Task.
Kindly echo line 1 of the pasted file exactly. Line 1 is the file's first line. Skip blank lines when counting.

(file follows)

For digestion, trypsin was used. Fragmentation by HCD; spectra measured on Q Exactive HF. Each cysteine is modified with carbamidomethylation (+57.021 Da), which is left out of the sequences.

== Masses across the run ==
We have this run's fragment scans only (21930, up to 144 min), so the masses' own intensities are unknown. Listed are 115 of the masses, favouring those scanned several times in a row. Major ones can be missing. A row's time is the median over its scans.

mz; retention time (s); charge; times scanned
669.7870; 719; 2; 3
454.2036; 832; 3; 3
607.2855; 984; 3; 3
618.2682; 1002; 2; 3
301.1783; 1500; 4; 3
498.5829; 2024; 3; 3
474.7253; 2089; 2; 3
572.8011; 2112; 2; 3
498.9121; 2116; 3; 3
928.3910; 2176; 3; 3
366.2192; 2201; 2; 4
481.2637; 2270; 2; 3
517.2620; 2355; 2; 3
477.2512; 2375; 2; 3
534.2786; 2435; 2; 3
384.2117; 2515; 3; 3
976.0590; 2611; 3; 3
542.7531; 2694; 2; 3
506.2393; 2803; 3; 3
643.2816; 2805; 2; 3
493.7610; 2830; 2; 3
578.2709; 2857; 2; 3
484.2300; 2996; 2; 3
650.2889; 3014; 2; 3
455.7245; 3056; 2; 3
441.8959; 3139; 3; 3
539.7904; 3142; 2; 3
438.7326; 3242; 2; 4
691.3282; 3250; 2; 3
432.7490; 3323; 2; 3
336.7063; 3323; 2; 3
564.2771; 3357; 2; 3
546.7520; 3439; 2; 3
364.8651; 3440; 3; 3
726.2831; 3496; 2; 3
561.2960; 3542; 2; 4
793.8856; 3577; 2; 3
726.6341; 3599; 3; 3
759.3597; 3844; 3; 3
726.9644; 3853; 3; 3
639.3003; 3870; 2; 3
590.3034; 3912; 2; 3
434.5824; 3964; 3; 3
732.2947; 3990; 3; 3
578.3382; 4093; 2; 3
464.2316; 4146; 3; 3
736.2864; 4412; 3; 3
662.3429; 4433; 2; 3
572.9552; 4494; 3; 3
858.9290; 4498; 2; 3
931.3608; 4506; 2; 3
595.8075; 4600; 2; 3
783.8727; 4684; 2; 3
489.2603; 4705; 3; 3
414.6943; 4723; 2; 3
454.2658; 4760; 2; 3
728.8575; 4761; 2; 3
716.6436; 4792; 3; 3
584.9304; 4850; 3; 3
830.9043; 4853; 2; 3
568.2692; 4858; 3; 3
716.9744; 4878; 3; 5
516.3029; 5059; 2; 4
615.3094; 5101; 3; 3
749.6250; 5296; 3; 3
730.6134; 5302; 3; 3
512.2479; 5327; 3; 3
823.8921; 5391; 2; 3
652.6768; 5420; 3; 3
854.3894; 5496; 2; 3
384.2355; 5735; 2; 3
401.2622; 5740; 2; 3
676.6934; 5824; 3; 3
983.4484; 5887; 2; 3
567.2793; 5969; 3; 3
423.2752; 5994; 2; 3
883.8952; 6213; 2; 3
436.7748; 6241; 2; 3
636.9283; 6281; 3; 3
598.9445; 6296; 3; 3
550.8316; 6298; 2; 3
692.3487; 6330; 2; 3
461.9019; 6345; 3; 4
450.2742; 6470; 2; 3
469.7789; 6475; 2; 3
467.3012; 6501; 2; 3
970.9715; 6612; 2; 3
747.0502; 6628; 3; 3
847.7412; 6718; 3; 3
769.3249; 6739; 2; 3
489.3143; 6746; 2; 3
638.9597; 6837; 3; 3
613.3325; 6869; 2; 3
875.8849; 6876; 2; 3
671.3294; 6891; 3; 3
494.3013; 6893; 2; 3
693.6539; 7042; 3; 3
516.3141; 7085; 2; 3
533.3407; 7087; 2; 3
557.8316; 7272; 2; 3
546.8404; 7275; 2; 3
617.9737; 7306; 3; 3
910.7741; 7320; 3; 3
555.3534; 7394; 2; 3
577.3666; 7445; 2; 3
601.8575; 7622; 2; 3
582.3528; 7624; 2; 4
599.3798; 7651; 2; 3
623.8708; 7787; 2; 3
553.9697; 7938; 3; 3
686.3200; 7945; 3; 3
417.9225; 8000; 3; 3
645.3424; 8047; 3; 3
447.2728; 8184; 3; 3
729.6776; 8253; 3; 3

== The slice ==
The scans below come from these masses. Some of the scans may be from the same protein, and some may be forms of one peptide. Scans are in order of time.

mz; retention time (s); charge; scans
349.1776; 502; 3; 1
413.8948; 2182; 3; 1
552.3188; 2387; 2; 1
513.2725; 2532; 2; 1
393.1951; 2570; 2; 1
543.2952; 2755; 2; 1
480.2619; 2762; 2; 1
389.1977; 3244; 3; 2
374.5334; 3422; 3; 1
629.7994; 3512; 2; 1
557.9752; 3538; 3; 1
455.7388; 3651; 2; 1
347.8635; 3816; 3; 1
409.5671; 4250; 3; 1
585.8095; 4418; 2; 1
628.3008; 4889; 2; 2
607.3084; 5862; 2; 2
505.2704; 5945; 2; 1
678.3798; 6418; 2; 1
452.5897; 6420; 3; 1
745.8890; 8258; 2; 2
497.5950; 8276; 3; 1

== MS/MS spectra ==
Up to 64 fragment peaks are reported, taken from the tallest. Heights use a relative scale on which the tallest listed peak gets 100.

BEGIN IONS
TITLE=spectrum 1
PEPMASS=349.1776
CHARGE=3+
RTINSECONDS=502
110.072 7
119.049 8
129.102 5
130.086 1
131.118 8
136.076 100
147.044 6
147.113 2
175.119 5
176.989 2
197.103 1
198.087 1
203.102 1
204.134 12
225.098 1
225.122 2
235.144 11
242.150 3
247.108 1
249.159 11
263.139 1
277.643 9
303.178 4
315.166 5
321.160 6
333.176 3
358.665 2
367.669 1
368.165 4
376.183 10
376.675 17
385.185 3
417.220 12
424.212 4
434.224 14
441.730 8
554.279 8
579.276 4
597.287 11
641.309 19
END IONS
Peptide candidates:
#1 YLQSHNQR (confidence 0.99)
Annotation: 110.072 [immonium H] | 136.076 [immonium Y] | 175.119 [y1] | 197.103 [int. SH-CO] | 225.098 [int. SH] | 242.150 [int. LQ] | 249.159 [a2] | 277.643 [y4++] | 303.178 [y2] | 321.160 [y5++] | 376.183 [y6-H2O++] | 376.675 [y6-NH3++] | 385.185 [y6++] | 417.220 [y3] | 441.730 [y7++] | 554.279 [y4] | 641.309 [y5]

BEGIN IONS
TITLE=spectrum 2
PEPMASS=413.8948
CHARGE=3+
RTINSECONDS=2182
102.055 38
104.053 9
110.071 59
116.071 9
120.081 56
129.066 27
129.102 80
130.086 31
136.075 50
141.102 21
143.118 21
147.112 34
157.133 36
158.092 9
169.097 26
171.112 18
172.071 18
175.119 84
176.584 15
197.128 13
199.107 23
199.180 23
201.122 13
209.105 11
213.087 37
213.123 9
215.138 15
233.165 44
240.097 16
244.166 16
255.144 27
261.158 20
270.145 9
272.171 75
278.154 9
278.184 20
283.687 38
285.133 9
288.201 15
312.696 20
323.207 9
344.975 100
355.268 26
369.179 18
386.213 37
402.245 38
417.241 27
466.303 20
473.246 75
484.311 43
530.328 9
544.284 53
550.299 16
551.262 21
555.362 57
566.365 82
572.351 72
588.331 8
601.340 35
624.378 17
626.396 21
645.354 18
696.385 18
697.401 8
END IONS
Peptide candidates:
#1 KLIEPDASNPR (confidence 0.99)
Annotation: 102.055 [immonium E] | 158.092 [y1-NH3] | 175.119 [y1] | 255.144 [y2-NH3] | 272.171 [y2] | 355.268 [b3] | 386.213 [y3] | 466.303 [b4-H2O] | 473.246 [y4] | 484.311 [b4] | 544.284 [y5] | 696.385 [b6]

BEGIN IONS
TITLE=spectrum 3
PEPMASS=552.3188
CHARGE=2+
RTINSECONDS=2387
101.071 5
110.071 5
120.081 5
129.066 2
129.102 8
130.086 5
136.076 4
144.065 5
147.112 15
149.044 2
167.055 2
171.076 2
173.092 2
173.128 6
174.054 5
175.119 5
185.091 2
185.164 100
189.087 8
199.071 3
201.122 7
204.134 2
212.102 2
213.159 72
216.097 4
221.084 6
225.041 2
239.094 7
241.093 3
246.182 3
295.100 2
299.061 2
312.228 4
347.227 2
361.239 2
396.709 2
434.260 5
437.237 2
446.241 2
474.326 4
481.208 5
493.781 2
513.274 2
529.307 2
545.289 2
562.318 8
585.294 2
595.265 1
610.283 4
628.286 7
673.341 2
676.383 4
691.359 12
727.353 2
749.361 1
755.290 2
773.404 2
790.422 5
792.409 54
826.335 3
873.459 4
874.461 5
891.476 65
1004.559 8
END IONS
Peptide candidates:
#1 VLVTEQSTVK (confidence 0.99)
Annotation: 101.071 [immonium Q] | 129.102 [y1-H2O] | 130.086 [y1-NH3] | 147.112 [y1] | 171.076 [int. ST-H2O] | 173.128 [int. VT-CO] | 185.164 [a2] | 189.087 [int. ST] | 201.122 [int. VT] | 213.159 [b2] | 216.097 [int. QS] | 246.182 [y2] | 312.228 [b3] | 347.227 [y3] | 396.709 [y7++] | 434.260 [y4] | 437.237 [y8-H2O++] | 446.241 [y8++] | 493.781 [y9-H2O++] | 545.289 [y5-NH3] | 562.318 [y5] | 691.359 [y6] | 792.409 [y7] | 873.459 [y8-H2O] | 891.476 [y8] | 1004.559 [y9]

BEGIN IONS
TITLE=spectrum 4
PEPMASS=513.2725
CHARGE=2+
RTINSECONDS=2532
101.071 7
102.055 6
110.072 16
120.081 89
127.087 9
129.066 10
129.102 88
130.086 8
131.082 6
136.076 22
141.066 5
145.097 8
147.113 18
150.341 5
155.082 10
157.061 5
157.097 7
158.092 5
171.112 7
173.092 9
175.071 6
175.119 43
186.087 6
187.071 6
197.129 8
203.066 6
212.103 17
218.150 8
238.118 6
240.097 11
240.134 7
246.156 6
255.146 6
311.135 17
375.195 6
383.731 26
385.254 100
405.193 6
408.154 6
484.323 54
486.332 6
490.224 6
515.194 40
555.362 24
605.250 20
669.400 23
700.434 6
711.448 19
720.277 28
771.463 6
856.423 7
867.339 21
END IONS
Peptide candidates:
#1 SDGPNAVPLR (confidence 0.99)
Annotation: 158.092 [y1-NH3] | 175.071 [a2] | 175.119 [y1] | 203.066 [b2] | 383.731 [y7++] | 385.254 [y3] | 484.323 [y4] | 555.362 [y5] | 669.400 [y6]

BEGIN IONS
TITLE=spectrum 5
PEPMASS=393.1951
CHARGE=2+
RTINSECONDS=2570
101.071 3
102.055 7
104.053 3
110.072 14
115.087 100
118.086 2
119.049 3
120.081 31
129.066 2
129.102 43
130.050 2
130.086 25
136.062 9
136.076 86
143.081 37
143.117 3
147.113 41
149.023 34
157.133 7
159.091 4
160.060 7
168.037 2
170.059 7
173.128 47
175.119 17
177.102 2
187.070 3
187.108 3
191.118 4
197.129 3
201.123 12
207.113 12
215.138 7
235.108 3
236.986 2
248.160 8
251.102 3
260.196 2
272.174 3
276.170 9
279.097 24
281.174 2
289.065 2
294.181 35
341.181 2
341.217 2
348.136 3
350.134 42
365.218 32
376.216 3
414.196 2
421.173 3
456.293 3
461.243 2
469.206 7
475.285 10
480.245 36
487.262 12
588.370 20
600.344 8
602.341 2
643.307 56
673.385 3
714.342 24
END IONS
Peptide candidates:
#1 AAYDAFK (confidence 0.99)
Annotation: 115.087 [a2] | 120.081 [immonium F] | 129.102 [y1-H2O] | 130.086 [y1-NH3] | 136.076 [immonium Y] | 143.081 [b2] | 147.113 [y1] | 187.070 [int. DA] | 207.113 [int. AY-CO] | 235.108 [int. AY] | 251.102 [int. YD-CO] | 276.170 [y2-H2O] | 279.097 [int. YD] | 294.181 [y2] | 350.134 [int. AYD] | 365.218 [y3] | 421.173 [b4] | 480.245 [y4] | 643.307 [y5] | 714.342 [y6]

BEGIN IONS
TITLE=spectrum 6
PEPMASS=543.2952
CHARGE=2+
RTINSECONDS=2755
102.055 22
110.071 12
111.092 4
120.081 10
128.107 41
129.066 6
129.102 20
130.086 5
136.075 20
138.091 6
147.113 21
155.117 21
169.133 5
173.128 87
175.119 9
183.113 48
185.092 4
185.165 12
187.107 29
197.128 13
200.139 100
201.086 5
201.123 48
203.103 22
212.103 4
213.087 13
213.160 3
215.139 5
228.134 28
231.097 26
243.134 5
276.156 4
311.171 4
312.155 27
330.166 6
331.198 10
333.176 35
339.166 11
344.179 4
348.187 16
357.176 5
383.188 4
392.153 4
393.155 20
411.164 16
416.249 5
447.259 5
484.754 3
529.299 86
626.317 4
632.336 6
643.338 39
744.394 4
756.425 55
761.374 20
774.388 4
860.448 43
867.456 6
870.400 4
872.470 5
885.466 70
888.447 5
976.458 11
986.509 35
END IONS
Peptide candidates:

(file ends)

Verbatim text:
For digestion, trypsin was used. Fragmentation by HCD; spectra measured on Q Exactive HF. Each cysteine is modified with carbamidomethylation (+57.021 Da), which is left out of the sequences.